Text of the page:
And that, Gentle Reader, is an ability each of us writers must develop. The old imperative comes into play here: Keep It Simple, Stupid! (KISS–another acronym! Woot!) You don’t have to use big words. You don’t have to put a gajillion subordinate clauses into your character’s mouth, when all she’s trying to do is ask the vendor on the corner where to find the nearest self-cleaning Porta Potti. Your character has something he wants to say–and feeding him over-intellectualized psychobabble will do nothing but paralyze him and make your story die a quiet, unremarked-upon death.

We want no quiet, unremarked-upon deaths. If somebody in your story is gonna die, we want them to go out in such a way that makes everybody perk up and pay attention. We especially want your readers (gentle or otherwise) to pay attention. And the best way to make your reader sit up and grip your book so tightly that pages crinkle and knuckles whiten is to banish the frills and allow your characters to have their say without you getting in their way. At the risk of offending: Sometimes, we writers just need to KISS off.

And that’s WILAWritWe!

*Or from movies. Or from people around me. Or from my cat. Really, I’m allowed to share WILAWriTWe from anything and everything, so by sharing something gleaned from my observations of Me, I wasn’t actually breaking any rules. You only thought you could point at me the iron finger of accusation. Foiled again! Ha!

(But wait! There’s more! If you click on any of the links in this post, and if you buy a product, This Starving Artist will get a few bucks. Consider it your small contribution to The Arts. ;o)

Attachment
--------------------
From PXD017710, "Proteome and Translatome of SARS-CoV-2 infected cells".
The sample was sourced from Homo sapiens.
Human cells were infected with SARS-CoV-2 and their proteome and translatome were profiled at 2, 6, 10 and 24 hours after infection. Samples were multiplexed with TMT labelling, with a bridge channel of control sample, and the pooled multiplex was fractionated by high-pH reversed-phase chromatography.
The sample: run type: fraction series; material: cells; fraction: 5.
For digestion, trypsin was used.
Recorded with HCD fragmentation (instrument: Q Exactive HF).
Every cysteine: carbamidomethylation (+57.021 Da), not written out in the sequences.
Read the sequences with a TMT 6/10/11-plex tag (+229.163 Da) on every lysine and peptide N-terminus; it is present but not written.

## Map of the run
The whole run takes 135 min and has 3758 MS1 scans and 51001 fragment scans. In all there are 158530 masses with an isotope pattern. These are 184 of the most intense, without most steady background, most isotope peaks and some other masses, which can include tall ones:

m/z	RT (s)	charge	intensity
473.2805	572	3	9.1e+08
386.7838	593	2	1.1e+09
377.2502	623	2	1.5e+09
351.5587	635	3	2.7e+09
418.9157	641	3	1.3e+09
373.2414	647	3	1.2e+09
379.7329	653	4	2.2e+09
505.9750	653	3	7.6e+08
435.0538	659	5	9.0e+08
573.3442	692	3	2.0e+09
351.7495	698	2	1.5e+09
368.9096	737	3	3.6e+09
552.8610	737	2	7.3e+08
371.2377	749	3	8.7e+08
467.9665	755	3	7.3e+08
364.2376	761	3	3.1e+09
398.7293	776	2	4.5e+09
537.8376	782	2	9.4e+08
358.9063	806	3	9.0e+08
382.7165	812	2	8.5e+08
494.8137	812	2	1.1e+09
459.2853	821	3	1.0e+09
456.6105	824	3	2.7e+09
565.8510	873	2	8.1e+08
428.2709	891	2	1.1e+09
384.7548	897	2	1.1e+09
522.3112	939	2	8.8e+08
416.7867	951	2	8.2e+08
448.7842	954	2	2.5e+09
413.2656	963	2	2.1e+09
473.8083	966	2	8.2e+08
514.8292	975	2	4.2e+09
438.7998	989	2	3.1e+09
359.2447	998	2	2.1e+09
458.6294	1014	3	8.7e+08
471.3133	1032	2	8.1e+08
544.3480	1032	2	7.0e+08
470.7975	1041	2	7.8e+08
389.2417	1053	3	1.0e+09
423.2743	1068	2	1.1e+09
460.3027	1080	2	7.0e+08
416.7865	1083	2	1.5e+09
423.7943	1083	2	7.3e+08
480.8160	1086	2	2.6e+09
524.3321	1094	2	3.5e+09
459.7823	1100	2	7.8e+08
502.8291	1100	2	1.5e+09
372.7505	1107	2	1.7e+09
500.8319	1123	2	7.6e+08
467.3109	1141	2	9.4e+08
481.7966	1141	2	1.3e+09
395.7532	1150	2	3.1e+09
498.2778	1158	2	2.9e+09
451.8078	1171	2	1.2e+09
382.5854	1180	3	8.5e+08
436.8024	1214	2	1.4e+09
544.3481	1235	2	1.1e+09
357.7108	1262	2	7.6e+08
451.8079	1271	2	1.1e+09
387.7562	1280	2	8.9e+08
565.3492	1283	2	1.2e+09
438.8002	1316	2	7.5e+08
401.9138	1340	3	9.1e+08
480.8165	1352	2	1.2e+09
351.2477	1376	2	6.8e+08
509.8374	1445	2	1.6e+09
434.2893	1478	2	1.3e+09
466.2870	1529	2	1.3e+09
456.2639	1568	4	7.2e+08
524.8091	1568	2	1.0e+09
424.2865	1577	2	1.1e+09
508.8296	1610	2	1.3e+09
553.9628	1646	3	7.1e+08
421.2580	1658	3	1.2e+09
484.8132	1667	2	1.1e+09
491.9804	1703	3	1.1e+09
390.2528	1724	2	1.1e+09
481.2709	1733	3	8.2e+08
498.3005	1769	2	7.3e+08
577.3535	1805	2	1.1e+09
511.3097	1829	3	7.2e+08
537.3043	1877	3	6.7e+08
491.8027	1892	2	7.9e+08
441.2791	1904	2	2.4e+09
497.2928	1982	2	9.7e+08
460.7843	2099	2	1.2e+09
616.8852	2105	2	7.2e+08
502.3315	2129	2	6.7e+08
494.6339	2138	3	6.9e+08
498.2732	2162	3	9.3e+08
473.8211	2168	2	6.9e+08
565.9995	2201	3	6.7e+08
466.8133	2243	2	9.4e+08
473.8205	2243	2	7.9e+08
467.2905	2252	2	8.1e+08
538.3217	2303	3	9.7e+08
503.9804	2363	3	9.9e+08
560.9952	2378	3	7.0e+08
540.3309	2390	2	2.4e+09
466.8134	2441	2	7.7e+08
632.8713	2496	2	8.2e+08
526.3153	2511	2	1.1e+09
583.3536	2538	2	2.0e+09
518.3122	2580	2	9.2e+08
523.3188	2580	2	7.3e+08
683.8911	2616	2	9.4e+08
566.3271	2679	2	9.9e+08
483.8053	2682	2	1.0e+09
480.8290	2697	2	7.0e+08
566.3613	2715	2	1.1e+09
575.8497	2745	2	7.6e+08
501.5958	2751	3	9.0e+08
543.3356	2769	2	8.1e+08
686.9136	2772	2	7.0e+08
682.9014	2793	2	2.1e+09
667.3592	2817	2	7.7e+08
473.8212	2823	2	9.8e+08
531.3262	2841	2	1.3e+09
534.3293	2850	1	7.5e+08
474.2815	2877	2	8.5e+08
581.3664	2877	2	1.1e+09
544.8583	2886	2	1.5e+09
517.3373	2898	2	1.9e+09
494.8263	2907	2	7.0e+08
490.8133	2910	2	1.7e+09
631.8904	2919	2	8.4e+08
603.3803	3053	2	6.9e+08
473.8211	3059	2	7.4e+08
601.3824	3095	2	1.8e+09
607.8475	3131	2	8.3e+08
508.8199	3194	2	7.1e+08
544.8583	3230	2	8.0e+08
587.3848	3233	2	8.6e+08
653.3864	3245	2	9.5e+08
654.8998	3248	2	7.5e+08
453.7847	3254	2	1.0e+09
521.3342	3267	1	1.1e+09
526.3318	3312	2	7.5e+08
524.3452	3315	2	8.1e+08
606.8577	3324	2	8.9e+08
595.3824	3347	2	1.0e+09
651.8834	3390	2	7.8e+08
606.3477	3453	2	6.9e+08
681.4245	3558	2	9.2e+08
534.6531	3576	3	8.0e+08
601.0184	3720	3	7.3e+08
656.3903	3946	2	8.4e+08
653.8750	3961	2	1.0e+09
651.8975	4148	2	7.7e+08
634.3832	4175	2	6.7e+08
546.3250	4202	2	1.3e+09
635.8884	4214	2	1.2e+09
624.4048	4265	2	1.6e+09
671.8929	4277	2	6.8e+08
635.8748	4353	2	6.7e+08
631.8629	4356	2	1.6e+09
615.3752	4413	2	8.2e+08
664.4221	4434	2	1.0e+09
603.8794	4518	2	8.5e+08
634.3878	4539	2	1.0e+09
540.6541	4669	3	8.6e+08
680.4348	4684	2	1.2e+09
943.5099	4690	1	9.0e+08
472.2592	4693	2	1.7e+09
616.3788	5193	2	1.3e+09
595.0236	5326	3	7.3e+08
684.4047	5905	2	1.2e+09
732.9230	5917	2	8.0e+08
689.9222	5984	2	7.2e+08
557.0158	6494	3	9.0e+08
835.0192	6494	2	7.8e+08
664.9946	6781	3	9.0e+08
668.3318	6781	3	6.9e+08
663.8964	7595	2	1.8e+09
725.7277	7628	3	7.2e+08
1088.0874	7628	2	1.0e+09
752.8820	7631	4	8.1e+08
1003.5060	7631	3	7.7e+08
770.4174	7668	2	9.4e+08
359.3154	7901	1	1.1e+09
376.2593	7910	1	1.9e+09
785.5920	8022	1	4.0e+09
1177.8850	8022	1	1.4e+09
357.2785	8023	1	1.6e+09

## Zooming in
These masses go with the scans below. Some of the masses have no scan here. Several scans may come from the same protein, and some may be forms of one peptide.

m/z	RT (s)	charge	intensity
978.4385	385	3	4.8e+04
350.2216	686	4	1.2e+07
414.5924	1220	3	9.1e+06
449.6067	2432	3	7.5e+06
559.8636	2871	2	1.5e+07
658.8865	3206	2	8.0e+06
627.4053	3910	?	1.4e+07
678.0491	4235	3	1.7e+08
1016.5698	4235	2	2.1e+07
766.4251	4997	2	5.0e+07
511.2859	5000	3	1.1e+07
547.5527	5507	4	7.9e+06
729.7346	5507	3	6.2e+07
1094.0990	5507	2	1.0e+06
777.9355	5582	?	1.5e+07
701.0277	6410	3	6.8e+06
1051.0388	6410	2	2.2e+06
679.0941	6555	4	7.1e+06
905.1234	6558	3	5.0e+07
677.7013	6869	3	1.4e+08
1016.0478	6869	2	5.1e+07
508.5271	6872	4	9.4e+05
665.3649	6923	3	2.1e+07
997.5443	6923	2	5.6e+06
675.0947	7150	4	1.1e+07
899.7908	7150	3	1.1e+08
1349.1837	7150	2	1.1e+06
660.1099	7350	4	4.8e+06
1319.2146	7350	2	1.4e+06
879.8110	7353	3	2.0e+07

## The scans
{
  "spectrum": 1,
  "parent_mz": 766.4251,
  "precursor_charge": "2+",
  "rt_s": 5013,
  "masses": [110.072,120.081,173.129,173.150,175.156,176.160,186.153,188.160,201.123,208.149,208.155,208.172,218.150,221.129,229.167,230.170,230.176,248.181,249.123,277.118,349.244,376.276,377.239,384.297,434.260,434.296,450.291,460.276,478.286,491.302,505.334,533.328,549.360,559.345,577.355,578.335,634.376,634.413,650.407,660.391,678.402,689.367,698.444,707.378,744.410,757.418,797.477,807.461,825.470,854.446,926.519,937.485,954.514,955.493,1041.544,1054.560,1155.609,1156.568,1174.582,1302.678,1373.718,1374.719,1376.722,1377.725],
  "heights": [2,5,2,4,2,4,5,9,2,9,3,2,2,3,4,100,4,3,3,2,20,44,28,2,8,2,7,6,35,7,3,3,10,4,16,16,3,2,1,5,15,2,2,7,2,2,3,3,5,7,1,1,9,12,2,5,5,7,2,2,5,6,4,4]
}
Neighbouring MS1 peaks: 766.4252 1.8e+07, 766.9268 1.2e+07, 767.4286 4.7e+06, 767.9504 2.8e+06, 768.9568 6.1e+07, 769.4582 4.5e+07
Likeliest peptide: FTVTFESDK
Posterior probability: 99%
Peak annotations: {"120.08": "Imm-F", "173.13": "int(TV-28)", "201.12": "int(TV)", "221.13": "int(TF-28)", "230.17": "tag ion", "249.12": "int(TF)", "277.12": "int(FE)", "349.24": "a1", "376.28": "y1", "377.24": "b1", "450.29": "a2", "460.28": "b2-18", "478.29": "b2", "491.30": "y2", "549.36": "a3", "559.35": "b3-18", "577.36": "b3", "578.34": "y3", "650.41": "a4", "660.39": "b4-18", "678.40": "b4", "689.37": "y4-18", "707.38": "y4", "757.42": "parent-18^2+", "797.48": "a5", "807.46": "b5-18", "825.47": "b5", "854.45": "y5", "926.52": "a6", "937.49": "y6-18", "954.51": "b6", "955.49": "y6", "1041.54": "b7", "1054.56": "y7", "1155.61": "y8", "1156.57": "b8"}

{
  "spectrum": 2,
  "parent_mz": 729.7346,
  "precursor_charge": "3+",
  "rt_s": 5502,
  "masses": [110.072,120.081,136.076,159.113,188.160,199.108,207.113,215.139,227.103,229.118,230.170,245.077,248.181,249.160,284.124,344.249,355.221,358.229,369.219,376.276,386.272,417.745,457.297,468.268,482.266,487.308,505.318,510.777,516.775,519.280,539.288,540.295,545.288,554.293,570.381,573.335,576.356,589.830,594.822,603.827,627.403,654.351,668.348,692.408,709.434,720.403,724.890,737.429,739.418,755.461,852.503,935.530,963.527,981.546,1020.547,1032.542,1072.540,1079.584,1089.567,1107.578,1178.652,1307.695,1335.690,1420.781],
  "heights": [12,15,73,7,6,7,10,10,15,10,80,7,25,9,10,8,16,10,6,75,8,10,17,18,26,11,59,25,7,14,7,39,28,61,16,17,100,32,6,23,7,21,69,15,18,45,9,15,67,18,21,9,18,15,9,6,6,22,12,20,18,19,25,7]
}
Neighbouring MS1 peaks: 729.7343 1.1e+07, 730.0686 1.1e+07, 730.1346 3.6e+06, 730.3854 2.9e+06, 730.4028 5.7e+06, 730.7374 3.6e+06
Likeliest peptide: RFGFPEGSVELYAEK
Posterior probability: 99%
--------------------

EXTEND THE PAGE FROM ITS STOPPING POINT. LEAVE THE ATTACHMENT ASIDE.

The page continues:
Photo credit Julie V. Photography.

3 Responses to “What I Learned about Writing this Week…from…well, Me”

  1. You know, I never got further into that series than the first book, Odd Thomas, but I have heard many good things about it from others. I think the…uh ‘limitations’ of the protagonist bothered me (hoping to avoid spoilering with that one…) and I couldn’t see myself getting into a series about it. Plus, the whole psychic/supernatural genre is not one of my favorite.

    BUT, I do remember that first book being very simple, which I think is ironic, because lately the Koontz books I have been picking up seem to be far the opposite (ie. he gives an entire paragraph when he could have used one sentence, or possibly even one word). I think I need someone to personally point me to the better of his works for future reading. 🙂

  2. Julie says:

    Courtney, has anyone mentioned how hilarious you are? When I read your writing, I feel like I must read fast because you have a “fast” voice. Well, at least in my mind, you do. You “talk” very fast.

    I know I’m not going to give any great commentary on your Koontz insights because I’ve never actually read any Koontz, but I still found this post absolutely delightful. I share your fondness for acronyms and attitude toward IPA. (Although, I will admit saving the passed notes my friends and I wrote 10+ years ago in IPA and pulling them out every so often to see if I can still read them. Ahem.)

    Anyway, I’m glad that you are writing on here with Aaron. I think you really bring something to the table with your fast-talking, vocabulary-stretching whimsical style and I look forward to future WILAWriTWe posts.

  3. Courtney Cantrell says:

    Becca: If you’re looking for simplicity, I can only recommend the rest of the Odd Thomas series. He retains the same straightforward voice throughout–although you will have to contend with the supernatural/psychic stuff. ;o) Some of my personal Koontz favorites are “From The Corner Of His Eye,” “Watchers,” and “Twilight Eyes.” Koontz deals in some form of the supernatural in most of his works, and these three are no exception. But I’ve gleaned a lot from them over the years…and besides, they just make really good reads! ;o)

    Julie! Thanks! LOL No, I don’t think anyone has mentioned the word “hilarious” in connection with me–but I’m so glad to know you appreciate my sense of humor and “fast talk.” ;oD I, too, am glad that Aaron invited me on board. I think it’s going to be a great romp. And here’s hoping I don’t disappoint your WILAWritWe expectations!